The New BlackBerry Passport Review
The BlackBerry Passport is an odd piece of kit that shirks conventional design in a bid to really stand apart from the crowd. It’s also the most powerful handset BlackBerry has ever produced, packing in a Qualcomm Snapdragon 801 CPU, 3GB of RAM, a 13MP camera and 32GB of internal storage (as well as a further 128GB via its SD-slot). In this respect the Passport matches the best of Android, iOS and Windows Phone. But is it enough?
Possibly. BlackBerry has now confirmed sales of around 200,000 since the handset launched last week. That’s not a huge figure compared to Apple’s 10 million-strong iPhone 6 opening weekend, but it is a very solid figure for a company that many had already written off. I’ve been doing my research on the Passport for a week or so now and so far I’m impressed with whats under its hood but not the design of the device (the display is great, as is the keyboard and battery performance is off the charts). In the meantime, lets have a look and see what everybody else has been saying about the handset.
If you were hoping the BlackBerry Passport would be your next BlackBerry then don’t. Its ghastly design will see this square-screen oddity a write-off for most and its short list of positives won’t be enough to save BlackBerry in today’s fast-moving world where Apple, Samsung, and others, play. It’s not how we wanted to see it end, but the Passport will likely be the company’s latest albatross until someone throws the unsold stock back into the sea. It’s not hip to be square.
So then, the BlackBerry Passport. First up, we have to say, hats off to BlackBerry for trying something different. Right now, the company needs some sort of success in the devices space – but sadly, this isn’t likely to be it.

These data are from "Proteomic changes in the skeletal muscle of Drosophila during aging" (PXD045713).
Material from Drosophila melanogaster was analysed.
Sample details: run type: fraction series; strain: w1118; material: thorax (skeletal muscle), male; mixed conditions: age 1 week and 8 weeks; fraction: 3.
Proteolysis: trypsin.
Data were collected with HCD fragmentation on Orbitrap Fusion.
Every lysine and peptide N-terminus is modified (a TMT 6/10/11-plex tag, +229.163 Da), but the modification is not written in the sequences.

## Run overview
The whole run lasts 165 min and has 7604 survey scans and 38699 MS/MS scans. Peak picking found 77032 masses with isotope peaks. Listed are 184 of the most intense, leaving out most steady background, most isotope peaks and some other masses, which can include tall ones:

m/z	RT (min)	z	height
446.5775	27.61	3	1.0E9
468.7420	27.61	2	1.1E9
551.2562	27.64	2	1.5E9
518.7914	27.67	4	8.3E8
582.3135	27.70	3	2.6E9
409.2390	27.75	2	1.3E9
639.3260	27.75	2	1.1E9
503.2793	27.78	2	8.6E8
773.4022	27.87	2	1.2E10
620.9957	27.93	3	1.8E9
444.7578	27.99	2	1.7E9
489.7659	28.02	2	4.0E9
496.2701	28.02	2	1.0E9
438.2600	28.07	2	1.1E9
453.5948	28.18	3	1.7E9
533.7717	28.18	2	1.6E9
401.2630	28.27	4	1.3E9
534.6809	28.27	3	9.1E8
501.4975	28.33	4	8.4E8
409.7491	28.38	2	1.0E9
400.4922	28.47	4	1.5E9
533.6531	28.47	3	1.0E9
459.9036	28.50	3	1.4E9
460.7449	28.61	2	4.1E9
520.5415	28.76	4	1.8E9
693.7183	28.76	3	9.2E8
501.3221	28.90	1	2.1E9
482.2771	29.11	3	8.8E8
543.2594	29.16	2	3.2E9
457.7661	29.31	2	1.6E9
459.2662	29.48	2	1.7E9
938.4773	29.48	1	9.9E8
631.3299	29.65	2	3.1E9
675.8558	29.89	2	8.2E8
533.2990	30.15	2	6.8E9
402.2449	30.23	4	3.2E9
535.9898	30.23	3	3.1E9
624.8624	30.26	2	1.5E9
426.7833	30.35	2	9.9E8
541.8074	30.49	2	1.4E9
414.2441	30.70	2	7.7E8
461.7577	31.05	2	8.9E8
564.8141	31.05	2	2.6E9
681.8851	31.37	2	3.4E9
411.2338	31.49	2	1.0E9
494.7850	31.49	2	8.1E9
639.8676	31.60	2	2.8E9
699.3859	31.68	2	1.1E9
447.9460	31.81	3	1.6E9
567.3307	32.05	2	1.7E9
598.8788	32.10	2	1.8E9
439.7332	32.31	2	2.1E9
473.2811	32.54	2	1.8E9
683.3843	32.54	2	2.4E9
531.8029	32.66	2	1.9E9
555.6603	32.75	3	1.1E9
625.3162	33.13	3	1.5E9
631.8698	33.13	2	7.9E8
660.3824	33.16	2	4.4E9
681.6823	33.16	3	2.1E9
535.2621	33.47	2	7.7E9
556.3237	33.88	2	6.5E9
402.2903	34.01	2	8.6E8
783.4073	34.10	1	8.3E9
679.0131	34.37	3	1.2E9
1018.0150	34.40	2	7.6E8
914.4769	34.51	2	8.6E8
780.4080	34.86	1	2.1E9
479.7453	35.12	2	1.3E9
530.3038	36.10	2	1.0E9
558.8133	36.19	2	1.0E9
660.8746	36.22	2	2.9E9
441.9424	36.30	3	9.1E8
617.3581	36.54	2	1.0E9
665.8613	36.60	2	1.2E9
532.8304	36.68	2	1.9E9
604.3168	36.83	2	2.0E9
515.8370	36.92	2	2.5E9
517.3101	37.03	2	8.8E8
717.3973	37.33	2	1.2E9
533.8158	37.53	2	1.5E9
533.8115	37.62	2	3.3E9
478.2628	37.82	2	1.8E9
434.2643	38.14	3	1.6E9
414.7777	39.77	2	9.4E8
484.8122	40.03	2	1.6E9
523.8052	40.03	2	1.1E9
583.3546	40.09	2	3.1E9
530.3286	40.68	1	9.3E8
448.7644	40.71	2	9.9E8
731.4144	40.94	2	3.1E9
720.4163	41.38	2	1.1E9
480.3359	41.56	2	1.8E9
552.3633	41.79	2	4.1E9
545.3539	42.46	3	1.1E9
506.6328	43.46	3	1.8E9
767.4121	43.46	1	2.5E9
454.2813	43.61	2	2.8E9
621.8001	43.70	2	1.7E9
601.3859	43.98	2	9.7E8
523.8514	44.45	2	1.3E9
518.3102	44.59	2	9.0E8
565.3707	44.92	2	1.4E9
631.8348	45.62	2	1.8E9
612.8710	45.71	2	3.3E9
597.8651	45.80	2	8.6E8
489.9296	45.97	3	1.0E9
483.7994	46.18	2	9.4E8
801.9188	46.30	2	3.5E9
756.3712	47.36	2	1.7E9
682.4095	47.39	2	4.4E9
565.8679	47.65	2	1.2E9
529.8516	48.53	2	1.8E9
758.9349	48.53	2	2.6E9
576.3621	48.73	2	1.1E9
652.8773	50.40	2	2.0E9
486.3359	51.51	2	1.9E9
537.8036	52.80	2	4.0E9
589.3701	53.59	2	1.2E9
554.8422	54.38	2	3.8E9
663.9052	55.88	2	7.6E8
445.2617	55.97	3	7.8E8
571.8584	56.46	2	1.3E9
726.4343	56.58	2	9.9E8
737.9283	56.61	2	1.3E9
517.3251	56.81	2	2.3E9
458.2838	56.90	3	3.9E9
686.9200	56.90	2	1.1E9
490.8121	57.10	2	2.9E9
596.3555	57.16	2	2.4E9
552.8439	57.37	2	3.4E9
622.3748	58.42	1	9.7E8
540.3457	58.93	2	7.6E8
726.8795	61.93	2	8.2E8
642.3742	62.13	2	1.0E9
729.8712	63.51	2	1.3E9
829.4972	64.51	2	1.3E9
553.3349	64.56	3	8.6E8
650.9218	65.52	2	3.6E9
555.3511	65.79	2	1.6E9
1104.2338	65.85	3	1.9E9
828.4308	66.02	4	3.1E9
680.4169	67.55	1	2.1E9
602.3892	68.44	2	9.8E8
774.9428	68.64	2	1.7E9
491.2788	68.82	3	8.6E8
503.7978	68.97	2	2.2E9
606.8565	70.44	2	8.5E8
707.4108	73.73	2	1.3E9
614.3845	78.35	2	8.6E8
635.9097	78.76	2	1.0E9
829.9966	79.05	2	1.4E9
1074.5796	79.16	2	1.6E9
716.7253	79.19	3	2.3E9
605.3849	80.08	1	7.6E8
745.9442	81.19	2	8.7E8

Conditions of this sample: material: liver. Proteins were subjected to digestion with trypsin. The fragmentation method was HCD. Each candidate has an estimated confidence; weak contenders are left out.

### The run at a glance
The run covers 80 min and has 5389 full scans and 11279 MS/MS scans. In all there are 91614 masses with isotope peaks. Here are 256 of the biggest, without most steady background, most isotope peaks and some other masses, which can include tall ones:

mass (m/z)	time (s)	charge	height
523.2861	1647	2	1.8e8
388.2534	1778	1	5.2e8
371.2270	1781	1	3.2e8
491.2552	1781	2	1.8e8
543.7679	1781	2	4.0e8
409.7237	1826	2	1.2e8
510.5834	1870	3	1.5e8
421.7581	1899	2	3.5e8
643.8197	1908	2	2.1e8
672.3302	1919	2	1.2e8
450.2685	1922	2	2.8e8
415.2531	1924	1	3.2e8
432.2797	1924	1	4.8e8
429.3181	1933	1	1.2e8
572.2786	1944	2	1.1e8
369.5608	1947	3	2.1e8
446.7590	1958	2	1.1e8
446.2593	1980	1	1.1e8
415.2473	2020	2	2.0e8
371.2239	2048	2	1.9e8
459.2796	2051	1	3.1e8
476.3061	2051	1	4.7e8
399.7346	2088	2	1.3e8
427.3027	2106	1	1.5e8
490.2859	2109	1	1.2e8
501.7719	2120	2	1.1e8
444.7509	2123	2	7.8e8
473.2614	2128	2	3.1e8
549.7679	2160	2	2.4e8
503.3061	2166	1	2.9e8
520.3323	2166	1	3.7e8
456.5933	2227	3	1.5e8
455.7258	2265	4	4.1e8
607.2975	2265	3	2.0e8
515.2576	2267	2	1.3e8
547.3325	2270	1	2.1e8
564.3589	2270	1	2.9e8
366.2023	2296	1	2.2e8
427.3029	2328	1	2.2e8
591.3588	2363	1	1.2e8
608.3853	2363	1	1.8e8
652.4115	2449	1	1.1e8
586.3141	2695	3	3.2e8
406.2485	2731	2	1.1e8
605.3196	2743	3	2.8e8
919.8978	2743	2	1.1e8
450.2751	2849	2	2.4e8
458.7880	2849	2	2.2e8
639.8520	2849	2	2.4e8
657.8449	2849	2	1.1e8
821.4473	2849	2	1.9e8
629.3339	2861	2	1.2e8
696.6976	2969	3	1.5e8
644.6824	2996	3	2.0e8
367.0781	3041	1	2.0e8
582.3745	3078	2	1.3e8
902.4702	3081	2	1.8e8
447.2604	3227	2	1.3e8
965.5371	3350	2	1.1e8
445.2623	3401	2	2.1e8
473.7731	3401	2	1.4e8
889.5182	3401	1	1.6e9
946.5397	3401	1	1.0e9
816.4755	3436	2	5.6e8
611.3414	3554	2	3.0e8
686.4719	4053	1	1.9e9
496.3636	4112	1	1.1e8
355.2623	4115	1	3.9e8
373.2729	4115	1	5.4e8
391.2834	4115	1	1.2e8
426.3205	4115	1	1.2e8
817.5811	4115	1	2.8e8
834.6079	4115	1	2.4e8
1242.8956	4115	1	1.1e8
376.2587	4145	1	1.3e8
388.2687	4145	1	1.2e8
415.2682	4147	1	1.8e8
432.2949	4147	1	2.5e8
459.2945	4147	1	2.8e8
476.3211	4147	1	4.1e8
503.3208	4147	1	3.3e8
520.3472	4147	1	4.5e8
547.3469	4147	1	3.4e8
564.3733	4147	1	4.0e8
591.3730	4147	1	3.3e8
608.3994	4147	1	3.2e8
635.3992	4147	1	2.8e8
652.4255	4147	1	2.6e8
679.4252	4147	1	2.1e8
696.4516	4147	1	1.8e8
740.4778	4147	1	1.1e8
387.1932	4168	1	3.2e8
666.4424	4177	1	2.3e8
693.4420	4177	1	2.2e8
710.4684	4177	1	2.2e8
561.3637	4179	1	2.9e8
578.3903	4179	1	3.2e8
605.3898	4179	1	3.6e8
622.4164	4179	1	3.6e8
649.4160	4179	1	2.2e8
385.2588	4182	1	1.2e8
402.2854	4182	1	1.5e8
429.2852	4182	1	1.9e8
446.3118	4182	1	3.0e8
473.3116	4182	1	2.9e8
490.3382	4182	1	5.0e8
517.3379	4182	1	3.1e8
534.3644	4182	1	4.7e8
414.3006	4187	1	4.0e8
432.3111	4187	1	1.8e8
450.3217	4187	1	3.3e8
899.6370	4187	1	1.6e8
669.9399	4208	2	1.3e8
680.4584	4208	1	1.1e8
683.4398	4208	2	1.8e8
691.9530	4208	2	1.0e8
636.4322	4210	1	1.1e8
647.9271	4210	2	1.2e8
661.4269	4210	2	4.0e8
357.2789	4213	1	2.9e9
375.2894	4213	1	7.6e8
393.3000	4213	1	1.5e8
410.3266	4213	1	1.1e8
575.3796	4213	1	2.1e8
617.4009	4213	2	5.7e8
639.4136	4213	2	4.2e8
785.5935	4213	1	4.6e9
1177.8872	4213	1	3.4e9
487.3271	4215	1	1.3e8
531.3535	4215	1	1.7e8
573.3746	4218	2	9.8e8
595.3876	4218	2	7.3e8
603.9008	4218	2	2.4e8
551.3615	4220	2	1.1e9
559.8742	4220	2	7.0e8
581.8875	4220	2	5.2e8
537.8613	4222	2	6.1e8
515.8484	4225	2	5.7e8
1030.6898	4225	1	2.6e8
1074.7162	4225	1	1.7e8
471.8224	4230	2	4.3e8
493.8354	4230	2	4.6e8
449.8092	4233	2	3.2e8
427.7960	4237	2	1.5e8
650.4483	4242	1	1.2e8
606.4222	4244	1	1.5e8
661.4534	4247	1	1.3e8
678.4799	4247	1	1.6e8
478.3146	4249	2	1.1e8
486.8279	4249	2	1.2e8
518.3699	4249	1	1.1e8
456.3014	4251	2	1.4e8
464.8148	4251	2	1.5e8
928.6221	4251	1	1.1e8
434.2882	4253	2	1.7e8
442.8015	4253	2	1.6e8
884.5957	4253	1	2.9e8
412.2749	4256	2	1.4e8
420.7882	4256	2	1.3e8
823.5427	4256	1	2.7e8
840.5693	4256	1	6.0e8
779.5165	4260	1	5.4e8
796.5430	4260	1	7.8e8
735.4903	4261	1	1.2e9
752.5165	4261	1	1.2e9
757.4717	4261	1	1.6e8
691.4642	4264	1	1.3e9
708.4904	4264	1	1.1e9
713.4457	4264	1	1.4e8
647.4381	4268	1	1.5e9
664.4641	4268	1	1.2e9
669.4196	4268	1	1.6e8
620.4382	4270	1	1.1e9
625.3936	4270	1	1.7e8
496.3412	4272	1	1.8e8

Even so, no other smartphone developer has tried anything even close to this ambitious, and experimentation is what technology should be all about.
If you are someone who needs to know they can access emails whenever and wherever they are, the battery life alone makes this the handset of choice for you.
If, however, you are considering the Passport as a return to BlackBerry after moving to iPhone or Android, don’t, as the user experience just isn’t there yet.
I currently have an iPhone 5c, an iPhone 5S, a Galaxy S4 and a Q10. I CAN’T WAIT for a retail version of the Passport after having used it. My faith in this BlackBerry has been shaky but I can say now that it’s a strong device that makes you feel important, powerful, productive and ready to take on the world. For those of you you think it’s bulky, when it comes to devices, the Passport is a Brooklyn bouncer in an Armani Suit. It might not appear to be sleek, but it’s sexy, it’s fresh, it’s bigger and badder. It lets you ‘do more’ and just could be the passport to tomorrow’s BlackBerry. No pardoning the pun there either.
I’m sure there are a few people who would love a device like the Passport (perhaps Power Pros that have no interest in YouTube and don’t use any of Google’s services). Those people will put up with its shortcomings just to have a big screen and a hardware keyboard (however flawed it might be). The Passport is a shrine to everything BlackBerry has done over the last 15 years, but none of that is very relevant in today’s world. It’s apparently the best that BlackBerry can do, but that’s not enough.
The Blackberry Passport is an all-round confusing device. On one hand, we suspect that we’re missing something, and during our time with the phone we found ourselves questioning whether Blackberry is onto something with the square shape of the smartphone.
After a few days with it, however, the voices in our head eased, as we became certain that the square device is unlikely to take off. While, as Blackberry promised, the display is great for viewing documents, that’s pretty much all it is good for.